03 ago 2015 Always check instructions, always check instructions, always check instructions, always check…………
If you look up the word ´mantra´ in a dictionary, you will probably come across one of two defintions. Firstly, it can be a sacred verbal formula used in Hinduism, which is repeated in prayer or meditation. Or secondly, it is a commonly repeated word or phrase, which often becomes a truism, regardless of its validity. Both definitions can be applied to language teaching.
I recently helped run a CELTA course here in Brazil. In the final fourth week of the course, I decided to ask the trainees what ´mantras´ they would take away from the course with them. After a couple of days thinking time, here is what they came up with:
- Always drill the new language before showing the leaners the written form;
- Strong students should always be paired with weaker students;
- Always give the instructions and then hand out the materials;
- Always do a warmer;
- Always do a gist reading or listening task;
- Always check students have understood the instructions;
- Always get learners to compare before feedback;
- Never echo;
- Always get to the freer practice stages;
- Always correct on the spot during controlled practice and after the activity in freer practice.
I was not so much surprised by the fact that they had picked up mantras at sometime during the course, but by the fact that they had picked up so many. Where did these ideas come from? From the tutors? From Harmer or Scrivener, who were on the pre-course reading list? Or had they manufactured these mantras themselves?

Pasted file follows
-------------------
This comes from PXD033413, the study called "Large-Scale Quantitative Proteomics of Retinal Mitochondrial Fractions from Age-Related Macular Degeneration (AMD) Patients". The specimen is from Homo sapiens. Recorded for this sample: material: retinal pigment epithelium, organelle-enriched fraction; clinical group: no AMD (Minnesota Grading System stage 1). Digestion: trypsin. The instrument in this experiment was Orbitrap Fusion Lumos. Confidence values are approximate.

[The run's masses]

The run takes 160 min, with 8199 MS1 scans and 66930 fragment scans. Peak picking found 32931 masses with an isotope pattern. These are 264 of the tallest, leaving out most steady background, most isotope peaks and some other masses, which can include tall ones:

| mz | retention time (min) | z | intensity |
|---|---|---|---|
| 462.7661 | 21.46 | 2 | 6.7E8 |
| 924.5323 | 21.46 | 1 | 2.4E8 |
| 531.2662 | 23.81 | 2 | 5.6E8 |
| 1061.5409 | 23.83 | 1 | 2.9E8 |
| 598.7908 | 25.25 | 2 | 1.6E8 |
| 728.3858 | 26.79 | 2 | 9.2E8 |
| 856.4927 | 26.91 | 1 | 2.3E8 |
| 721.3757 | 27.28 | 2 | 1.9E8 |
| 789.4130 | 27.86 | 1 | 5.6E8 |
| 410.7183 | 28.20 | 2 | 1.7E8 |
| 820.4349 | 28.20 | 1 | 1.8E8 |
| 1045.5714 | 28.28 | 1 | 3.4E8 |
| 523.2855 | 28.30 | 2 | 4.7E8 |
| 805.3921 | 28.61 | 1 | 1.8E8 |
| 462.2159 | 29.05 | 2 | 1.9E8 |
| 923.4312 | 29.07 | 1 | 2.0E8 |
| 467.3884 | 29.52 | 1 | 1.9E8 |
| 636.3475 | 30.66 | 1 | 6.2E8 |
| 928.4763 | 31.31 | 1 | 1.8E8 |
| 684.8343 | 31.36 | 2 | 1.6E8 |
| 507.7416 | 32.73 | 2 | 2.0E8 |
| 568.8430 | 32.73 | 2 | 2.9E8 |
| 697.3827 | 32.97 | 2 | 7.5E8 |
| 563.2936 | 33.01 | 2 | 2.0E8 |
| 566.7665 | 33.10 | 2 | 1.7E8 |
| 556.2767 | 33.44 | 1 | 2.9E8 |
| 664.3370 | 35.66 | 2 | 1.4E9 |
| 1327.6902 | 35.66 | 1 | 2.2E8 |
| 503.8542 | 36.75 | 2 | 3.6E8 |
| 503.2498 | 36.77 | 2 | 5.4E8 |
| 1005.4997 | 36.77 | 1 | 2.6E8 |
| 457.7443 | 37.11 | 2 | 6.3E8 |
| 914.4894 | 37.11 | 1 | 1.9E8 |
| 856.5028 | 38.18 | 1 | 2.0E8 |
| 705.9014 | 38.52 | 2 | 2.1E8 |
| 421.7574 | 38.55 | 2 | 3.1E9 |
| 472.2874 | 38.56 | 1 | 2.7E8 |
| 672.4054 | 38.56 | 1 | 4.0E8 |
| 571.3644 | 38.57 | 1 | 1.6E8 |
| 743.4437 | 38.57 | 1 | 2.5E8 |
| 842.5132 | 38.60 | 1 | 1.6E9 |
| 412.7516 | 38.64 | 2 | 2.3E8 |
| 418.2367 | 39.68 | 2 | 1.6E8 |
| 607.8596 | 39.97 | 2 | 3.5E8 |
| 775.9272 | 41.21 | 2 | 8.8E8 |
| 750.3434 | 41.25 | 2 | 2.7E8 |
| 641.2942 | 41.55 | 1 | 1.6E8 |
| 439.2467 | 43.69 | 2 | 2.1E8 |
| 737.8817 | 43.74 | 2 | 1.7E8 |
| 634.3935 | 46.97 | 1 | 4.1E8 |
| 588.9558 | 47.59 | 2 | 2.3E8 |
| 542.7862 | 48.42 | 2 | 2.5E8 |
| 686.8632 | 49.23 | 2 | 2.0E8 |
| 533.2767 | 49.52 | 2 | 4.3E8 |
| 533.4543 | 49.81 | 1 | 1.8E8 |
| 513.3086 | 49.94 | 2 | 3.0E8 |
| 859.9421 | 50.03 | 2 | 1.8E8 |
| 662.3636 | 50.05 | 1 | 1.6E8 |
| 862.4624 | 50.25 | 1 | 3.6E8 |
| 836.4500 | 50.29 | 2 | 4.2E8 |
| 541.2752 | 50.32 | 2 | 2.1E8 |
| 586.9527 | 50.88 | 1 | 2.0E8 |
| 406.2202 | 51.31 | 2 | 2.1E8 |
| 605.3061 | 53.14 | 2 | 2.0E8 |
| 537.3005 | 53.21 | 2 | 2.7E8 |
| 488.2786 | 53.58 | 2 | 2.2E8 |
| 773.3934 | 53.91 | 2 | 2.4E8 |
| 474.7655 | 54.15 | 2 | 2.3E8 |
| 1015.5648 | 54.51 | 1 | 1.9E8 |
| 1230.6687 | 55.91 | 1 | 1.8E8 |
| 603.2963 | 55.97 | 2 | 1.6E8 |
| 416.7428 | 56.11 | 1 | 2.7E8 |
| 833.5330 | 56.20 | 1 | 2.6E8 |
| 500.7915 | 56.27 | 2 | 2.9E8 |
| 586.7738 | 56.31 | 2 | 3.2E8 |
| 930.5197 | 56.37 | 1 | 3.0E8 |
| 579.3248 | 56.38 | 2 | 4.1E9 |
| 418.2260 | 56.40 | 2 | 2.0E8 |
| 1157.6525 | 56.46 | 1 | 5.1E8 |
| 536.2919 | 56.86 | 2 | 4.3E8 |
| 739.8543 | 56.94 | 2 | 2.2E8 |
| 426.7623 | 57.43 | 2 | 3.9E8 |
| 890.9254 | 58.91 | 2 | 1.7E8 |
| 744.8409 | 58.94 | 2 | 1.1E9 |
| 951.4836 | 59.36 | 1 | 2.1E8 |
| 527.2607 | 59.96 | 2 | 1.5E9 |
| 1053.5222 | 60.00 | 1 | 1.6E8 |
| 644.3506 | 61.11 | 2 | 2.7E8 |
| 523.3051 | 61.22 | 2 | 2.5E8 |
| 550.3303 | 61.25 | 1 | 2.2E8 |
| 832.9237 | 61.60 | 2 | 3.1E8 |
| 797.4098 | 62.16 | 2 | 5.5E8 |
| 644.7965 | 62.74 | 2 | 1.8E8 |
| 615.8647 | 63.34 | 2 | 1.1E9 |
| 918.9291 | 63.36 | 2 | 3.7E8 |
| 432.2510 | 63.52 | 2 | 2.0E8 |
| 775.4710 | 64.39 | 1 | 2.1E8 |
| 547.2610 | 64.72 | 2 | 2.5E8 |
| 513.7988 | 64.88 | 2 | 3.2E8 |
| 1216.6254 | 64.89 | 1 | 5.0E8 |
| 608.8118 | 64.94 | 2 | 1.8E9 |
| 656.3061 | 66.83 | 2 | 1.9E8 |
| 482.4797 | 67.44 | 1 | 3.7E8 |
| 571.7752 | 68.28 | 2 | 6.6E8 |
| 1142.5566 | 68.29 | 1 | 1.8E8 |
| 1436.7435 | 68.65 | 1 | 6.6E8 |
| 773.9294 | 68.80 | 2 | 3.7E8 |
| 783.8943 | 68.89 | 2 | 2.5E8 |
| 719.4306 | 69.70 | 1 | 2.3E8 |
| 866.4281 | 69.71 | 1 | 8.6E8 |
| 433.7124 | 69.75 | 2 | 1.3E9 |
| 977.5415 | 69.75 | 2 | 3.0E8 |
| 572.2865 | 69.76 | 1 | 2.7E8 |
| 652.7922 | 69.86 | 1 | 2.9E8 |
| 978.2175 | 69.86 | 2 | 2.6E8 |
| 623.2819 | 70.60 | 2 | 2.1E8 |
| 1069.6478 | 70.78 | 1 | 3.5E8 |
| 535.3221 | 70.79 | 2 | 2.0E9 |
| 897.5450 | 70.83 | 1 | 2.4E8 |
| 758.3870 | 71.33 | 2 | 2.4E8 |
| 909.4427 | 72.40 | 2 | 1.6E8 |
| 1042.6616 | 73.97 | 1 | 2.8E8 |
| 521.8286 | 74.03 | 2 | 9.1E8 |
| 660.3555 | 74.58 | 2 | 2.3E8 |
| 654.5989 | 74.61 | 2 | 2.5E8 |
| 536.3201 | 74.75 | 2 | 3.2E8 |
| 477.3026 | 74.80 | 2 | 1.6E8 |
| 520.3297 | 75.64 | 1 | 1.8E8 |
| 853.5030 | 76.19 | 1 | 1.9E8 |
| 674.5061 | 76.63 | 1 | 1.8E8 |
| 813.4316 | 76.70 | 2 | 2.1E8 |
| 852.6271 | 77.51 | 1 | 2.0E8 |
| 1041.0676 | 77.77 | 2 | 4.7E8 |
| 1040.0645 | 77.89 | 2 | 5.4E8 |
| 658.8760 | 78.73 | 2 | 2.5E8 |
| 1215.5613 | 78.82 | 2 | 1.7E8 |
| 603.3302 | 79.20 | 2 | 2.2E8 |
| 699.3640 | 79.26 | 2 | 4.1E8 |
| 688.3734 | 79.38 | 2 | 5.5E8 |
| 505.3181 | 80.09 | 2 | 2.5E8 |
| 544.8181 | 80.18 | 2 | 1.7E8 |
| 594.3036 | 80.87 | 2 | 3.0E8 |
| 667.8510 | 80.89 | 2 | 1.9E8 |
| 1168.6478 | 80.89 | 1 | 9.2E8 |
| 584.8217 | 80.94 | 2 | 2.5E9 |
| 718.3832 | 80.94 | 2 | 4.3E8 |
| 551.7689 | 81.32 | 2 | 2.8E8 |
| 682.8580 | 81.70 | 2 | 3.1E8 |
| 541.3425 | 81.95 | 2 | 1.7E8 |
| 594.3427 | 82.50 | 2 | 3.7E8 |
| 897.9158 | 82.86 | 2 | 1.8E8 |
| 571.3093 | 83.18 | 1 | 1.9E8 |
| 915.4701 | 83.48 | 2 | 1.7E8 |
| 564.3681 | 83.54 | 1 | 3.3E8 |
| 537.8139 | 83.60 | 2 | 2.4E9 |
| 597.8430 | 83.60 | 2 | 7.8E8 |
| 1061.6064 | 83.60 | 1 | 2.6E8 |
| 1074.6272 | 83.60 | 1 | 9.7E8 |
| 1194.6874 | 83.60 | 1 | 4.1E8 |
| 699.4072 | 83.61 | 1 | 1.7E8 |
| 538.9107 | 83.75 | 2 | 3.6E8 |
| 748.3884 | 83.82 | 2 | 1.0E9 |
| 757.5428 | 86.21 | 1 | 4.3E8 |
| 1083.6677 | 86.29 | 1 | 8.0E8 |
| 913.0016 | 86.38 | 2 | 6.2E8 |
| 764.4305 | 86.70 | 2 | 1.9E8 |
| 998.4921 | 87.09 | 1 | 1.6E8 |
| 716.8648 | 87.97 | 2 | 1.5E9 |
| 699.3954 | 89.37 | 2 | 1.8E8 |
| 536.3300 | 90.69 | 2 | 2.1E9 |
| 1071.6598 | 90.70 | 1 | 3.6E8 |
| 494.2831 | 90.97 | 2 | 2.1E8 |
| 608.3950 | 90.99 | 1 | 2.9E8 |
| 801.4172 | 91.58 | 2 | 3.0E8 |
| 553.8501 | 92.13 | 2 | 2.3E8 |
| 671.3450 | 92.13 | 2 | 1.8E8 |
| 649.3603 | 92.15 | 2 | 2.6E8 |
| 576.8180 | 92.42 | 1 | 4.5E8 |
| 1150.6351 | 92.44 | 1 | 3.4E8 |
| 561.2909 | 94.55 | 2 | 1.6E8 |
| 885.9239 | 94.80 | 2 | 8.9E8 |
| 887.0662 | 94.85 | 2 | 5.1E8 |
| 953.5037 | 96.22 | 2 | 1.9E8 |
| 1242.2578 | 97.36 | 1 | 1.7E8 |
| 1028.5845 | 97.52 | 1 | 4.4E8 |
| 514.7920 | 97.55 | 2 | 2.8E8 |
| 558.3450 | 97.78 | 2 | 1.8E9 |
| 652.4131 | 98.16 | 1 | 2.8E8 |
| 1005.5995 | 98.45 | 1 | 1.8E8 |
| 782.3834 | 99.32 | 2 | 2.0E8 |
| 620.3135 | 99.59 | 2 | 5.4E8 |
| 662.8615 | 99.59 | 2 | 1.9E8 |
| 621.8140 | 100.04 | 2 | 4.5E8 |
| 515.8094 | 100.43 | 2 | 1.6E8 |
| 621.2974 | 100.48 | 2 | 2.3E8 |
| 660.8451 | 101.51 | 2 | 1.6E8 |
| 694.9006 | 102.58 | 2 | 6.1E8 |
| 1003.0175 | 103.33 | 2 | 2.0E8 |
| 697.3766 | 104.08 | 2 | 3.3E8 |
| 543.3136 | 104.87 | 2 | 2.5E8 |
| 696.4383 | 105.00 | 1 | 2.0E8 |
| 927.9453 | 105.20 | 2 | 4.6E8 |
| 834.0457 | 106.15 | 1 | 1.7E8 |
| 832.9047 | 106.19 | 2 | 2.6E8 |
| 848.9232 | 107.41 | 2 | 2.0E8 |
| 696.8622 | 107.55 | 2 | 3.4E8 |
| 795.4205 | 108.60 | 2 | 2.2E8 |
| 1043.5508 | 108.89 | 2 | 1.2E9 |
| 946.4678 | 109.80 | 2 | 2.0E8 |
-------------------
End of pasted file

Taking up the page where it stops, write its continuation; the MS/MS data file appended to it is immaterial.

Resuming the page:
What´s more, the other really worrying thing about these mantras is their longevity and how they permeate the thinking of even very experienced teachers. The majority of teachers who were doing a DELTA course I was running last year, for example, still believed that you should never correct on the spot during a freer practice. Which is probably one reason how they get passed down from one generation of teachers to another.
Regardless of where these mantras materialise from, I think that it is a duty of trainers on these types of courses to challenge them.
Firstly, because each of the mantras above can be refuted quite easily. I can think of least 5 instances when the above dictates do, or should, not apply.
Secondly, they can confuse trainee teachers. A trainee of mine a few days ago was tying herself up in knots about how she was going to prevent the students from seeing the written form of the target language in a reading text before she had dealt with the pronunciation.
Thirdly, and worst of all, applying such mantras does not allow trainees room to make informed decisions based on what is best for their students in terms of learning.
And shouldn´t this, afterall, be our objective? To train teachers to be able to plan for and make informed decisions, based not on very questionable mantras, but on what is benificial for their learners. If I was the owner of a school, these are exactly the sort of teachers who I would want working for me.